Clifton Gunderson acquires
Farrell & Associates
Details: Clifton Gunderson has
acquired Farrell & Associates, expanding the firm’s footprint in Illinois. Farrell,
based in Rockford, is Milwaukee-based
Clifton Gunderson’s ninth office in Illinois.
Managing partner Steve DeBruyn and
partner-in-charge Todd Etheridge will
lead the new Rockford office. Financial
terms were not disclosed.
Clifton Gunderson plans to retain the
existing staff and partners in Farrell’s
Rockford office, including founding
partner Robert R. Farrell and two other
partners, about 14 professionals, and
three administrative staff members.
This is Clifton Gunderson’s fifth M&A
announcement since May 2010.
Abrams Little-Gill Loberfeld merges
in Gold & Goldberg
Details: Massachusetts accounting
firms Abrams Little-Gill Loberfeld and
Gold & Goldberg have merged.
G&G managing partner Bruce A. Gold
decided to join ALL as a result of the
retirement earlier this year of his partner
and co-founder Len Goldberg. G&G will
move into ALL’s offices in Chestnut Hill.
The heads of the two firms were
familiar with each other from working on
various committees over the years.
ALL has 35 professionals and staff,
while G&G has five, including one partner, bringing the total number of people
at the combined firms to 40.
Make the move to REO
They then tell me that Web sites do not help
them acquire new clients; they are just something they have to do. So why are the second-most visited pages on any professional Web
site the firm leadership or bio pages? Your
Web site has actually become a critical part of
developing new clients from referrals.
How does a Web site support the busi-
ness development process? When someone
searches for your firm on Google, you need to
consider not only search engine optimization
to make sure that your firm appears high in
search results, but also what I call REO — re-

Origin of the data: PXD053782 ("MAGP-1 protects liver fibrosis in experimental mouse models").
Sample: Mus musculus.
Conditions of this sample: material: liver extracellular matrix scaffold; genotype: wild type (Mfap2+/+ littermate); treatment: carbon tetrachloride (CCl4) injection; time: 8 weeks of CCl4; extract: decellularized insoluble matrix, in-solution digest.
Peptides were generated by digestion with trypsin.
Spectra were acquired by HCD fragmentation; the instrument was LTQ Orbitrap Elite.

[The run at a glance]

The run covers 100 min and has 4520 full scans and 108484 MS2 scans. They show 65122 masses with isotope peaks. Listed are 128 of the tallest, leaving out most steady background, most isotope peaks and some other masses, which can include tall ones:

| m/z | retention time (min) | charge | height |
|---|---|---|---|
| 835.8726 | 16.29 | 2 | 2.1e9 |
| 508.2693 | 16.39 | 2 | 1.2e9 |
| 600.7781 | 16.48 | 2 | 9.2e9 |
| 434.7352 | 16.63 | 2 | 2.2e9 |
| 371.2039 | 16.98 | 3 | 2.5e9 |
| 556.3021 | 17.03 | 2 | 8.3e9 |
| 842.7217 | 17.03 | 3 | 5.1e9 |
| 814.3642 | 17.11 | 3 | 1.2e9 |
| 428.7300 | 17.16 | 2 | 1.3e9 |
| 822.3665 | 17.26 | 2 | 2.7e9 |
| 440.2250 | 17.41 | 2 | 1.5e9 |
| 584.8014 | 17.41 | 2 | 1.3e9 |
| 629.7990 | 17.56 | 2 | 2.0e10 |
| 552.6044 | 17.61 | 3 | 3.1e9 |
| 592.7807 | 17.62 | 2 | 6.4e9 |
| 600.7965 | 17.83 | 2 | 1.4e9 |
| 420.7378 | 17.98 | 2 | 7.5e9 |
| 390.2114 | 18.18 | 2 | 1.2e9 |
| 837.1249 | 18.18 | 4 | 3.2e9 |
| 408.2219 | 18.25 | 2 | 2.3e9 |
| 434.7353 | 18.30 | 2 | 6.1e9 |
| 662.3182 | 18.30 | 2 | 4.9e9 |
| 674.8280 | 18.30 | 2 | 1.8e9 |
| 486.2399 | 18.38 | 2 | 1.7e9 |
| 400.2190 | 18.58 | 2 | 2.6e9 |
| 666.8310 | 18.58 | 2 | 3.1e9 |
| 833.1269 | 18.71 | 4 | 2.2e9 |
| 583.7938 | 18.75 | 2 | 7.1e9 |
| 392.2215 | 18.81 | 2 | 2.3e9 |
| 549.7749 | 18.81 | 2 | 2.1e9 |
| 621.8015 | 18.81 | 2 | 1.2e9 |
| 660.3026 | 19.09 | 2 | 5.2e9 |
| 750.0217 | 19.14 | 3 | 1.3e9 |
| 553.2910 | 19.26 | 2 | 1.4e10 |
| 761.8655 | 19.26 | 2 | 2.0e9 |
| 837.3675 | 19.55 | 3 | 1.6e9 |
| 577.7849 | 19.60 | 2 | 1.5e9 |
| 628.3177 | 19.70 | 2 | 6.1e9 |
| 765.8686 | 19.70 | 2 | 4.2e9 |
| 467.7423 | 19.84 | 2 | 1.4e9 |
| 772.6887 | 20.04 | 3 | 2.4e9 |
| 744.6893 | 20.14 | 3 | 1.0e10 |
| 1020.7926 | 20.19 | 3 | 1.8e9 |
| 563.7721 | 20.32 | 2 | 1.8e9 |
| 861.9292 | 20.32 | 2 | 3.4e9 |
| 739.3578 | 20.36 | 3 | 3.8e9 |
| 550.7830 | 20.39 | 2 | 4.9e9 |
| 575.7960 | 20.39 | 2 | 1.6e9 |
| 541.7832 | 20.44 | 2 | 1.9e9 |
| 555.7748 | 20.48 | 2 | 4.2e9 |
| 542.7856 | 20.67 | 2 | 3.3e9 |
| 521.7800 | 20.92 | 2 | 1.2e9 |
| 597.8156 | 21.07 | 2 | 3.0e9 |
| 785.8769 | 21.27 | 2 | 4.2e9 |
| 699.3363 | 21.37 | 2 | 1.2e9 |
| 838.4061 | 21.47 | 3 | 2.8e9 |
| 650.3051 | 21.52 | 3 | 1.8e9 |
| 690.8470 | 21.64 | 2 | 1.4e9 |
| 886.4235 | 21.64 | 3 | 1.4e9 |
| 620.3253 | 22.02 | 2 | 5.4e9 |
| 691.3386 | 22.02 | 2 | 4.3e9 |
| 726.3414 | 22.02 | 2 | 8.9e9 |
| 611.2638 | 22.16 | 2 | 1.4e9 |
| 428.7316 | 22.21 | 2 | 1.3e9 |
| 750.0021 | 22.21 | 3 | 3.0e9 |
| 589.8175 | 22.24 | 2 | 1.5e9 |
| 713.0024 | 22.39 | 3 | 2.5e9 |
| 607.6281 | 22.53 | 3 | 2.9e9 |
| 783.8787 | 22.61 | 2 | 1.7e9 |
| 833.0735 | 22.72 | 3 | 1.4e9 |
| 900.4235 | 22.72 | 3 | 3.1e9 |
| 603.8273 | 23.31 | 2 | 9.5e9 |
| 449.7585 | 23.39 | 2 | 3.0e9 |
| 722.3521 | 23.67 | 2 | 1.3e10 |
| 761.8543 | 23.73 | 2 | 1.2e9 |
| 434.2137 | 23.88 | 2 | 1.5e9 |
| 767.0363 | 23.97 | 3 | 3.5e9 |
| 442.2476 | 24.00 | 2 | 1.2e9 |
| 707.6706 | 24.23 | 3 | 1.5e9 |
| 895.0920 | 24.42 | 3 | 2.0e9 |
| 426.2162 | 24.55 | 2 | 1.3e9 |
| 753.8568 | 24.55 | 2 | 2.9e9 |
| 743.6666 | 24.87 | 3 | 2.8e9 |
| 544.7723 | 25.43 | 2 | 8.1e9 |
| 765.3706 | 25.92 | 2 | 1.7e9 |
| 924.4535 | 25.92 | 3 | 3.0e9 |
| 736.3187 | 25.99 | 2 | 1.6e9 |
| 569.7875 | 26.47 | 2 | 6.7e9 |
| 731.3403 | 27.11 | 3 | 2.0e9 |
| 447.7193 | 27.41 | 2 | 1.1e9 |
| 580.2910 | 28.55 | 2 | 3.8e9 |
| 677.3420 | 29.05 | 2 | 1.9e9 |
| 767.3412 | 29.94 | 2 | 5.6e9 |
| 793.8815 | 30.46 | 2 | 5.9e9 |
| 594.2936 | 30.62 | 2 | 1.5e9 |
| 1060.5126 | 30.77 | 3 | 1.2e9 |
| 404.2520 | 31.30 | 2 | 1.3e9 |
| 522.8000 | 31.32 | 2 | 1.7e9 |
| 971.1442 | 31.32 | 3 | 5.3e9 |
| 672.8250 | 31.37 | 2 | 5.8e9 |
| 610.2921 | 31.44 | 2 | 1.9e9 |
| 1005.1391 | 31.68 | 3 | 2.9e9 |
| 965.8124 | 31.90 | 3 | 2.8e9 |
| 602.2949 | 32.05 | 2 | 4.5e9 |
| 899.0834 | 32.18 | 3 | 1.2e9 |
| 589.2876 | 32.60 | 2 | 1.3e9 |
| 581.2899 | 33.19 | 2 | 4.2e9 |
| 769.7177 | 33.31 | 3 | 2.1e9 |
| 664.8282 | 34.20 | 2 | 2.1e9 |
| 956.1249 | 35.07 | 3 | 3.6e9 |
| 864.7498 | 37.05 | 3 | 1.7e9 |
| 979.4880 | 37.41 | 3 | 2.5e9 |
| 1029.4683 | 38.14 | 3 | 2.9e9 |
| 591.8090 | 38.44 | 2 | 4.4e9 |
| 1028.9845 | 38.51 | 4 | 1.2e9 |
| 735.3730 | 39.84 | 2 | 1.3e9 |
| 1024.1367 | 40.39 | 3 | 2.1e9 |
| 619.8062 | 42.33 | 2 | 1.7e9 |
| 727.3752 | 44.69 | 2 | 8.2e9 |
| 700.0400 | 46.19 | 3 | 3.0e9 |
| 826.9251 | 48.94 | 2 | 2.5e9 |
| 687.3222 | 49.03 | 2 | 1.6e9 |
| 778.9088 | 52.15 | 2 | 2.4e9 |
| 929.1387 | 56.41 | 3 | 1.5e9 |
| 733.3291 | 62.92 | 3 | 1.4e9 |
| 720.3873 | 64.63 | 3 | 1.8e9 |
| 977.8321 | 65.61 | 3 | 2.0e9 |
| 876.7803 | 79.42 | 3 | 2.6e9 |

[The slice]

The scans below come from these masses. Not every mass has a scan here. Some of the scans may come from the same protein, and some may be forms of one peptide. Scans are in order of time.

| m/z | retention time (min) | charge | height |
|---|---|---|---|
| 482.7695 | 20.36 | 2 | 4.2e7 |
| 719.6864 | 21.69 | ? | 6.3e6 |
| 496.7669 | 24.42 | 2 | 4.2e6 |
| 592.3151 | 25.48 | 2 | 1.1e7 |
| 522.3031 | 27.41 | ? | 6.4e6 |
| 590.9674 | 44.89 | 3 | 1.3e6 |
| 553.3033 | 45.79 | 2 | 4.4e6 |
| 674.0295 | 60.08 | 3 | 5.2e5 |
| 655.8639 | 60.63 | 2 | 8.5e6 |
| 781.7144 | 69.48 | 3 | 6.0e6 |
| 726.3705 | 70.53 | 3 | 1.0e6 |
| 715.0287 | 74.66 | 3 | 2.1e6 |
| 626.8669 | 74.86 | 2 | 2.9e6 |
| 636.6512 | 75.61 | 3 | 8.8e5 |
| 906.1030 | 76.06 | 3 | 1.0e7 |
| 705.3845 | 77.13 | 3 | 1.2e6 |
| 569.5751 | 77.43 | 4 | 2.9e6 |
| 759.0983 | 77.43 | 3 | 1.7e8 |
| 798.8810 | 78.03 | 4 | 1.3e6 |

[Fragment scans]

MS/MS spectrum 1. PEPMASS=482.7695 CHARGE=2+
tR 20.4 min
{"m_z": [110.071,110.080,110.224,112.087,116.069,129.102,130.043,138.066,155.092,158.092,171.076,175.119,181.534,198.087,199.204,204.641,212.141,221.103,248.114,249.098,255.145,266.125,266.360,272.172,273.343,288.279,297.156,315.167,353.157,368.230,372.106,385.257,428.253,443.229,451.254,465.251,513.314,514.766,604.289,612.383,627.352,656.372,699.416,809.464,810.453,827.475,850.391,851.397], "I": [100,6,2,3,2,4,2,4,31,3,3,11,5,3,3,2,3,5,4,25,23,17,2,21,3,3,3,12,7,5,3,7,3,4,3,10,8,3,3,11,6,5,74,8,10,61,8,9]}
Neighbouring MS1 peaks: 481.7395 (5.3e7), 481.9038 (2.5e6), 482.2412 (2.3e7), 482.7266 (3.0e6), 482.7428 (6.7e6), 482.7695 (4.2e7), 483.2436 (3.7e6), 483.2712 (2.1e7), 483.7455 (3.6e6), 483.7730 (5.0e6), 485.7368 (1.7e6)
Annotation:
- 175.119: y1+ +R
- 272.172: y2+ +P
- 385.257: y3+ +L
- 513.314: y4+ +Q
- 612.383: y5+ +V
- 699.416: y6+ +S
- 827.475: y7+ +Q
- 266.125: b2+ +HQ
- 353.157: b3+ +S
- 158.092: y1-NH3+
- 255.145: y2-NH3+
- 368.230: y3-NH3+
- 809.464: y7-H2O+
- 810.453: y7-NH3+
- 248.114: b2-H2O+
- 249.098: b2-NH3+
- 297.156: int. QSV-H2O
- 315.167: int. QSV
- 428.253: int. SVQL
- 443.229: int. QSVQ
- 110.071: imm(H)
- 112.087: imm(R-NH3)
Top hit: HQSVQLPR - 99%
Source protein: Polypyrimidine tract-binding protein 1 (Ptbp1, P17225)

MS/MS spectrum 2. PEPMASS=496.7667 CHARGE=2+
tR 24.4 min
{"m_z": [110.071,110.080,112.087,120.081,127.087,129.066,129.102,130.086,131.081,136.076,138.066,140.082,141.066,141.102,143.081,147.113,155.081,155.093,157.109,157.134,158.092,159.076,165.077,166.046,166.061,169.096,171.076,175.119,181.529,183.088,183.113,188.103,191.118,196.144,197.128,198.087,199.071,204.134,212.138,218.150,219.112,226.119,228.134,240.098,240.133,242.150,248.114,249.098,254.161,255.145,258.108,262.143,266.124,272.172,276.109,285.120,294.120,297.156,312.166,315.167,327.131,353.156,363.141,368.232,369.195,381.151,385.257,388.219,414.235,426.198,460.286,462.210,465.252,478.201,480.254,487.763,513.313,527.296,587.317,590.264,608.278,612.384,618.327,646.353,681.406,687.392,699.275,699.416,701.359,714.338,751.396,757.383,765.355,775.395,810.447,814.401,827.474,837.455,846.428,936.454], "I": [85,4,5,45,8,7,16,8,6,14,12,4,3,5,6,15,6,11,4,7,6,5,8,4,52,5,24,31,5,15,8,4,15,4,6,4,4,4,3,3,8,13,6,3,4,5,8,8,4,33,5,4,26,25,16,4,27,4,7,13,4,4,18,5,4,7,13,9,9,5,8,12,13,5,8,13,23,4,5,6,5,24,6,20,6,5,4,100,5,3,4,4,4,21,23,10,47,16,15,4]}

ferral engine optimization.
There are three primary ways that prospects use search engines and firm Web sites
in the vetting or qualifying process. This process is similar to how you qualify prospects:
cold, warm and hot.
In a cold search, the prospect is using a
search engine to locate a product or service
with no other reference. They may type in
“business valuation Minneapolis” or “tax
planning Philadelphia.” They are looking for
a certain type of knowledge, location and professional who might look like an “
approachable” or “experienced” advisor.
In a cold search, SEO is important because
keywords and Web site content and links to
other sites will help your site line up with all
the cold prospects searching for you. There
are lots of ways to build a Web site with good
coding, links and content to support cold
BY wend Y nemitz
Your firm’s Web site could be working a lot harder for you
every time i talk to a partner at a CPA firm for the first time, i
hear the same comments: “we don’t get new clients from our
web site. they all come through referrals from other satisfied
clients. Our business growth is mainly word-of-mouth.”
Wendy Nemitz is the founding principal of
Ingenuity Marketing Group ( www.ingenu-
itymarketing.com), which focuses on the
people of professional services, including
CPA firms. Reach her at (651) 690-3358 or
search. You could spend a couple thousand
dollars, or up to10 times that.